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More setup queries

Discussion in 'Handloading and Reloading' started by Icky The Great, Aug 12, 2013.

  1. Icky The Great

    Icky The Great Well-Known Member

    Ok so I recieved a great bit of response from my last setup question so here is another. I used the search and had a ton of pages looking for storage ideas. So how is it you folks store brass for reloading?

    As it is now I have loads of plastic totes for my range brass. This is all just for plinking and target practise. Its all cleaned and ready to use but needs sorted (45s have small primers and large together, nickel and brass and all that). I have 2.5 gal buckets with lids in the basement and various other totes on shelves. Unfortunately due to all the weight I do not trust the buckets more than 2 high. Having said that, I have quite a row and the shelves are bowing. I have seen small 5 gallon sealable drums used but they were all spread out throughout a large room. I was thinking of making metal lined hopper drawers (12"x12"x12" and building a large rack for them but have no where for that size of unit. I figured 3 high and 5 wide for a total of 66"x38"x14". Being its made of wood I would be afraid the wood would hold moisture (damp basement) and funk up my clean brass.

  2. Icky The Great

    Icky The Great Well-Known Member

    I should add that I have a large selection of AKRO bins and these are overwhelmed. Actually had two crack along the bottom. My good friend used a dresser to sort the brass he has but he also has a seperate garage for his shop. Kinda looking for some clever ideas to help me stay organized.
  3. ATLDave

    ATLDave Well-Known Member

    I keep mine in ziploc-type freezer bags. I like to sort brass by headstamp*, so each caliber headstamp gets its own bag with a little label or note saying what it is. The bags mostly go into one of the file-cabinet-sized drawers in my reloading desk, but large collections of brass go into containers, including ammo cans.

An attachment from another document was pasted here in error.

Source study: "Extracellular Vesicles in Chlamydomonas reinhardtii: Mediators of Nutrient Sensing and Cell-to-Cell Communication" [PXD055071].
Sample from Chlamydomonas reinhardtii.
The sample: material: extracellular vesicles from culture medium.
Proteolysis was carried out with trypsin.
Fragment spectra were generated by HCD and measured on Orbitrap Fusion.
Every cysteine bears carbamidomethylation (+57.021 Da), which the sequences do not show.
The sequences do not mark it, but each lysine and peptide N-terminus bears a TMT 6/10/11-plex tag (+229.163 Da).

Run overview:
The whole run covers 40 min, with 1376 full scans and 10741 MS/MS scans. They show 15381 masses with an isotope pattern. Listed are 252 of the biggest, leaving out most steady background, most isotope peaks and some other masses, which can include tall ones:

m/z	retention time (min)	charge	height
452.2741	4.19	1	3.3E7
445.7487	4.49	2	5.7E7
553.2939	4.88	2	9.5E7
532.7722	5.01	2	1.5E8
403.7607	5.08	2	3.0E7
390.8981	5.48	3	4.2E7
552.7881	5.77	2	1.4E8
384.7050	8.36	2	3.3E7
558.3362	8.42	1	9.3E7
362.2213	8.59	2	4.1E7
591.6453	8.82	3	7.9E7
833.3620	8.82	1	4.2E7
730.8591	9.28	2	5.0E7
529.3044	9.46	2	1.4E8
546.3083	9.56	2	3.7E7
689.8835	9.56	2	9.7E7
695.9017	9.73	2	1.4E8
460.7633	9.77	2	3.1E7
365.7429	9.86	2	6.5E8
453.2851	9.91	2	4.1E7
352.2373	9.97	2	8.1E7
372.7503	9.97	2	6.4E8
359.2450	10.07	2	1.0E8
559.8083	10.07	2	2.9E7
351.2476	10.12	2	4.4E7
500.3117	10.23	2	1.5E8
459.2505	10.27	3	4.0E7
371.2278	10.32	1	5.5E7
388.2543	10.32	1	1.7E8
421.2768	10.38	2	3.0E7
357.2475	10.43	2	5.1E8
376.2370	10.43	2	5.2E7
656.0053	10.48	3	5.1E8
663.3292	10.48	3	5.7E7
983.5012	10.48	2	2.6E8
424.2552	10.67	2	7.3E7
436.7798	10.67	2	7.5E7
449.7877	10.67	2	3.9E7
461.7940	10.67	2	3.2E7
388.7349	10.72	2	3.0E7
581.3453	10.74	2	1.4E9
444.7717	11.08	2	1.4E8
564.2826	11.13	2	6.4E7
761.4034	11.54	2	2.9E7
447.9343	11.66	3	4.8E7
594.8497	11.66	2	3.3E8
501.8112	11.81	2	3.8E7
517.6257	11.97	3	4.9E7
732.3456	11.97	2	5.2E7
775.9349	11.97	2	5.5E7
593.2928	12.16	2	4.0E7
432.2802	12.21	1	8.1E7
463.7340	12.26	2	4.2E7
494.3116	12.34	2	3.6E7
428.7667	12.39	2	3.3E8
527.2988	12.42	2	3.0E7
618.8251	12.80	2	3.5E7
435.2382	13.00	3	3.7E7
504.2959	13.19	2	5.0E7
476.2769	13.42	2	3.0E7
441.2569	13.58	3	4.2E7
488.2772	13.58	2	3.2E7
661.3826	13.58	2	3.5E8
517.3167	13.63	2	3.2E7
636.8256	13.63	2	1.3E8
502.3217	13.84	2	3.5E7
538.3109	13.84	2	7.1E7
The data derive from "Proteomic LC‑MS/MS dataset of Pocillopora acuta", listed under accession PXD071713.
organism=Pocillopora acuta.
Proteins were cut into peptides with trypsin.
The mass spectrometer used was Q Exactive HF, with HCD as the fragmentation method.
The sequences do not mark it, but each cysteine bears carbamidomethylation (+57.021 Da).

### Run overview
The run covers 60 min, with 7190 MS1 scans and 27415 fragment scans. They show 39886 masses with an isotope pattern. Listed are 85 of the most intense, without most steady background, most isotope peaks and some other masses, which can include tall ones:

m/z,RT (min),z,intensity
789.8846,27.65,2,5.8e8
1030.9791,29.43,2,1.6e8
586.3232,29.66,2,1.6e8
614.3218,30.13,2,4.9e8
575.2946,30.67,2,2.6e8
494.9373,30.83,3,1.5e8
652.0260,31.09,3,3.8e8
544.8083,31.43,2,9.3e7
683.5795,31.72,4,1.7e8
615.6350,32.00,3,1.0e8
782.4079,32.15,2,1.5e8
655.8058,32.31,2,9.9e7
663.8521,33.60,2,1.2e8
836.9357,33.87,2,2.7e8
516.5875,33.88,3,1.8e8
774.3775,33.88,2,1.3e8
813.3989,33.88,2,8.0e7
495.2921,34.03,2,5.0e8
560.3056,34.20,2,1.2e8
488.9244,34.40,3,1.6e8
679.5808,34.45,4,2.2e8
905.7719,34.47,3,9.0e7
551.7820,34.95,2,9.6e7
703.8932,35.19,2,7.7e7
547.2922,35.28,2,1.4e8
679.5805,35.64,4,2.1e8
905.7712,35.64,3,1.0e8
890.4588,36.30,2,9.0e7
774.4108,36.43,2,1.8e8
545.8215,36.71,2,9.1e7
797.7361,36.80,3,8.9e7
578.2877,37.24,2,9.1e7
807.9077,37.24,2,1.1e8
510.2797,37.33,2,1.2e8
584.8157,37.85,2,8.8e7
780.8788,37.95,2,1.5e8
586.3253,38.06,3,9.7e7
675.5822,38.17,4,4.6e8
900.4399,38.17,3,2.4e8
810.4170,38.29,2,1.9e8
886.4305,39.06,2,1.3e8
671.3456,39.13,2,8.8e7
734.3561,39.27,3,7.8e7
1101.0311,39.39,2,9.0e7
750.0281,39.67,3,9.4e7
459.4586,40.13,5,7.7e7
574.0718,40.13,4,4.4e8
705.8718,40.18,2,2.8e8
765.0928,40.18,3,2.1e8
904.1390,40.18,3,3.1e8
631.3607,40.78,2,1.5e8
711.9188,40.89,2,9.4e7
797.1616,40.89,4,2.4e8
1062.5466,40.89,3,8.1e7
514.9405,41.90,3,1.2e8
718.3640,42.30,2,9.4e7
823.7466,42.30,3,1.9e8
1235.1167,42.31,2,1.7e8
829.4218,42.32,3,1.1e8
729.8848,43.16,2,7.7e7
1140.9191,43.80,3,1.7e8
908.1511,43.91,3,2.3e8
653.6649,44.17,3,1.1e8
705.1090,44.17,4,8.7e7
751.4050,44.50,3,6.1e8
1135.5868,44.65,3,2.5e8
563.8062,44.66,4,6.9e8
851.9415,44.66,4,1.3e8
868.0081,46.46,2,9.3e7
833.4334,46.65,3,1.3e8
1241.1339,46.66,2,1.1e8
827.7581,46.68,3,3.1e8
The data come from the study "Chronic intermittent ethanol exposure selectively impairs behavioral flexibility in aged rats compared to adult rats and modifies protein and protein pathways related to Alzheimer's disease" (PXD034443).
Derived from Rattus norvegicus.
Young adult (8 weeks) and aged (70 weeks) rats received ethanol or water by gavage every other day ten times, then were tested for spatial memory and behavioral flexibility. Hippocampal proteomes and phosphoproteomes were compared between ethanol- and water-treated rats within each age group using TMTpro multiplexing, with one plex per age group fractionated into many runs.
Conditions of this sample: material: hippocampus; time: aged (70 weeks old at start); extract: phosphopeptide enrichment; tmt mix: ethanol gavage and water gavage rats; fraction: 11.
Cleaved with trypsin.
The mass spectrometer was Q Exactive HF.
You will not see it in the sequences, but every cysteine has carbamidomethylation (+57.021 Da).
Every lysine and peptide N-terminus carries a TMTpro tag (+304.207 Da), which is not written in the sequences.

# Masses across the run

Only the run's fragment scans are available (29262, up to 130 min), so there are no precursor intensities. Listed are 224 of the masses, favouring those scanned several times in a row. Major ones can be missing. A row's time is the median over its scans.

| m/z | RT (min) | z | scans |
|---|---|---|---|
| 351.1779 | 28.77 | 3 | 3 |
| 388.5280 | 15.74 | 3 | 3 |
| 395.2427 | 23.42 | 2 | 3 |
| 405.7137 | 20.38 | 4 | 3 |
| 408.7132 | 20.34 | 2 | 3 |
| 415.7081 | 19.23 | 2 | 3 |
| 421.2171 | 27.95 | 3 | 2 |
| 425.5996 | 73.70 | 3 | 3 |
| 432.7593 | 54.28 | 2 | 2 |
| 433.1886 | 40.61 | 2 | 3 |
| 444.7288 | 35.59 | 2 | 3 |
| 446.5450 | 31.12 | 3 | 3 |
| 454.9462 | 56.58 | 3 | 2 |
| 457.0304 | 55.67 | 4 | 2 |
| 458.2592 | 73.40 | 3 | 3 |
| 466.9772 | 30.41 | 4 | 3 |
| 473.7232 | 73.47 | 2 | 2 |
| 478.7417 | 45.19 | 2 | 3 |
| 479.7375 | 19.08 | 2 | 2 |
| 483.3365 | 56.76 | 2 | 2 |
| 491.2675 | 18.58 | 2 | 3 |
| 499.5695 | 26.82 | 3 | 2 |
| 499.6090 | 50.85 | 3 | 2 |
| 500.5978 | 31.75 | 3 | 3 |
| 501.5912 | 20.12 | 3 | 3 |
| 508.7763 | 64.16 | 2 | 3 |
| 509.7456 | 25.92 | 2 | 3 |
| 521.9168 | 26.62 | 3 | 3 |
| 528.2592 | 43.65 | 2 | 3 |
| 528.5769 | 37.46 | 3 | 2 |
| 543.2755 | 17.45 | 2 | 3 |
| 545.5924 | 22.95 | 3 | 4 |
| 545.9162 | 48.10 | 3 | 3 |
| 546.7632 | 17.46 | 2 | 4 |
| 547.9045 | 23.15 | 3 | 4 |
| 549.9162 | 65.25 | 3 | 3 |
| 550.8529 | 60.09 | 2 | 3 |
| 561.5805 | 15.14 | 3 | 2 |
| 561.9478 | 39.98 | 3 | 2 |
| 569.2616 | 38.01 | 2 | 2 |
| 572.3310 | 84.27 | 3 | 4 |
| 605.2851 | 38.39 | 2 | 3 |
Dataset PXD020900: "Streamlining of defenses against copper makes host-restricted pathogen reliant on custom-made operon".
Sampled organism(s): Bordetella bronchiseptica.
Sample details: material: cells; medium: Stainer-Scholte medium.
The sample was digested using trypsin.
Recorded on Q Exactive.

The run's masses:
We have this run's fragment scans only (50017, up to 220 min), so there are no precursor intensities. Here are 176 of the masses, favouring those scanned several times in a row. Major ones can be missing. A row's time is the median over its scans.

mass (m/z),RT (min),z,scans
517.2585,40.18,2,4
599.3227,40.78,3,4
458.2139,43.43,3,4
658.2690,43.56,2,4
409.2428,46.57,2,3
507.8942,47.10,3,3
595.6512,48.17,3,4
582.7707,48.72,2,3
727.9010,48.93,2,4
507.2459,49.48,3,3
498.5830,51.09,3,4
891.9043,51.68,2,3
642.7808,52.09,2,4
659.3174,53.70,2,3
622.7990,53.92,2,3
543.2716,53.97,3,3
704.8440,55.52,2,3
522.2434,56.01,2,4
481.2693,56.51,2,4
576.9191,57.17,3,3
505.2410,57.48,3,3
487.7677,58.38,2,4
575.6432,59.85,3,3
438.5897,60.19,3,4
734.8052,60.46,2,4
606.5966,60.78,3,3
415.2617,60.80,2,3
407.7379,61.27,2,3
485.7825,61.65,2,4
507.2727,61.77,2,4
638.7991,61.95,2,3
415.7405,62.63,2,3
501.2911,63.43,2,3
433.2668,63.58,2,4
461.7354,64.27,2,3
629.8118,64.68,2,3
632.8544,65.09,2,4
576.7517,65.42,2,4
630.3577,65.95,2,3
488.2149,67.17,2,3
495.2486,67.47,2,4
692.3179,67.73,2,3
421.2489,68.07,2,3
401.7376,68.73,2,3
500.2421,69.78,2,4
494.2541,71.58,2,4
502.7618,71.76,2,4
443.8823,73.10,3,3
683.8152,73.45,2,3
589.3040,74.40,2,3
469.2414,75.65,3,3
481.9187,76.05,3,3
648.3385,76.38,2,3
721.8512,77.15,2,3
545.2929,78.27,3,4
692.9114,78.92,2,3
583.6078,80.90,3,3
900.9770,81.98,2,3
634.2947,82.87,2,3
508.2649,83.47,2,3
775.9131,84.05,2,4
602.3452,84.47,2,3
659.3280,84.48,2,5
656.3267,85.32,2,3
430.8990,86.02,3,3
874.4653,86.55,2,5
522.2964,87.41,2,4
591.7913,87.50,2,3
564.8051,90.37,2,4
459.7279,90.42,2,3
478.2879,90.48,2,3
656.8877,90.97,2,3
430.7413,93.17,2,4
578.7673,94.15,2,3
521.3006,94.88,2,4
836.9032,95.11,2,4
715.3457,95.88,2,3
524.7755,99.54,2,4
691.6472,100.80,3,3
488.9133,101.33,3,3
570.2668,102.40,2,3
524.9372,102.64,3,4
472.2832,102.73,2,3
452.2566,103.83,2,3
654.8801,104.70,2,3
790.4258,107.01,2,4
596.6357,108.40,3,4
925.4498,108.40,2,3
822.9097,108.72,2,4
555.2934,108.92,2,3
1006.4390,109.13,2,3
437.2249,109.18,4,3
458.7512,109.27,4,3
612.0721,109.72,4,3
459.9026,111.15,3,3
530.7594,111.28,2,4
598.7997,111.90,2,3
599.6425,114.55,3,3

* I do this for two reasons. One, similar headstamps usually have similar weight. If you have mixed headstamps, your finished rounds will have weights all over the map. If the headstamps are consistent, a run of ammo should have finished weights in a relatively narrow range. If you use finished weight as any part of a QC method, then this matters; if not, it may not matter.

    Two, from time to time, I have found that a particular type of brass is prone to problems for me. PPU 10mm, for instance, sometimes loses tension after just a couple of loadings. If I have brass sorted by headstamp, I can either avoid the potentially-problematic types of brass or be in extra-diligent mode when using it. Although it's a bummer to discover that a particular type of brass is trouble, at least it's pretty easy to find all the brass (and loaded rounds) that used it.
  4. cfullgraf

    cfullgraf Well-Known Member

    I also store resized, prepped and clean cases in ZipLoc bags and then I use mini-milk-crates (CD storage crates) to store the bags of cases. Except for a few cartridges, I rarely overfill the crates and even have some crates that are designated to hold cases for two different cartridges.

    Where y supply of prepped cartridges are too large for one of the crates, I use 50 cal ammo cans.

    I have a stash of new cases in inventory to replace cases that fail along the way. These are stored in their original packaging.

    I resize, prep and clean cases shortly after shooting so i never have a large quantity of fired cases laying around.
  5. Icky The Great

    Icky The Great Well-Known Member

    I have shot alot of my loaded stuff. All loading to this point has been single stage. I now have a Hornaday Ammo Plant so the pistol brass will be reloaded as soon as I get that set up. However, I am reconfiguring my entire room around 5 presses and I will be keeping pistol stuff together and rifle stuff together so I am essentially splitting my room up by doing this. I am working on getting everything sorted and I am also trying to consolodate like items.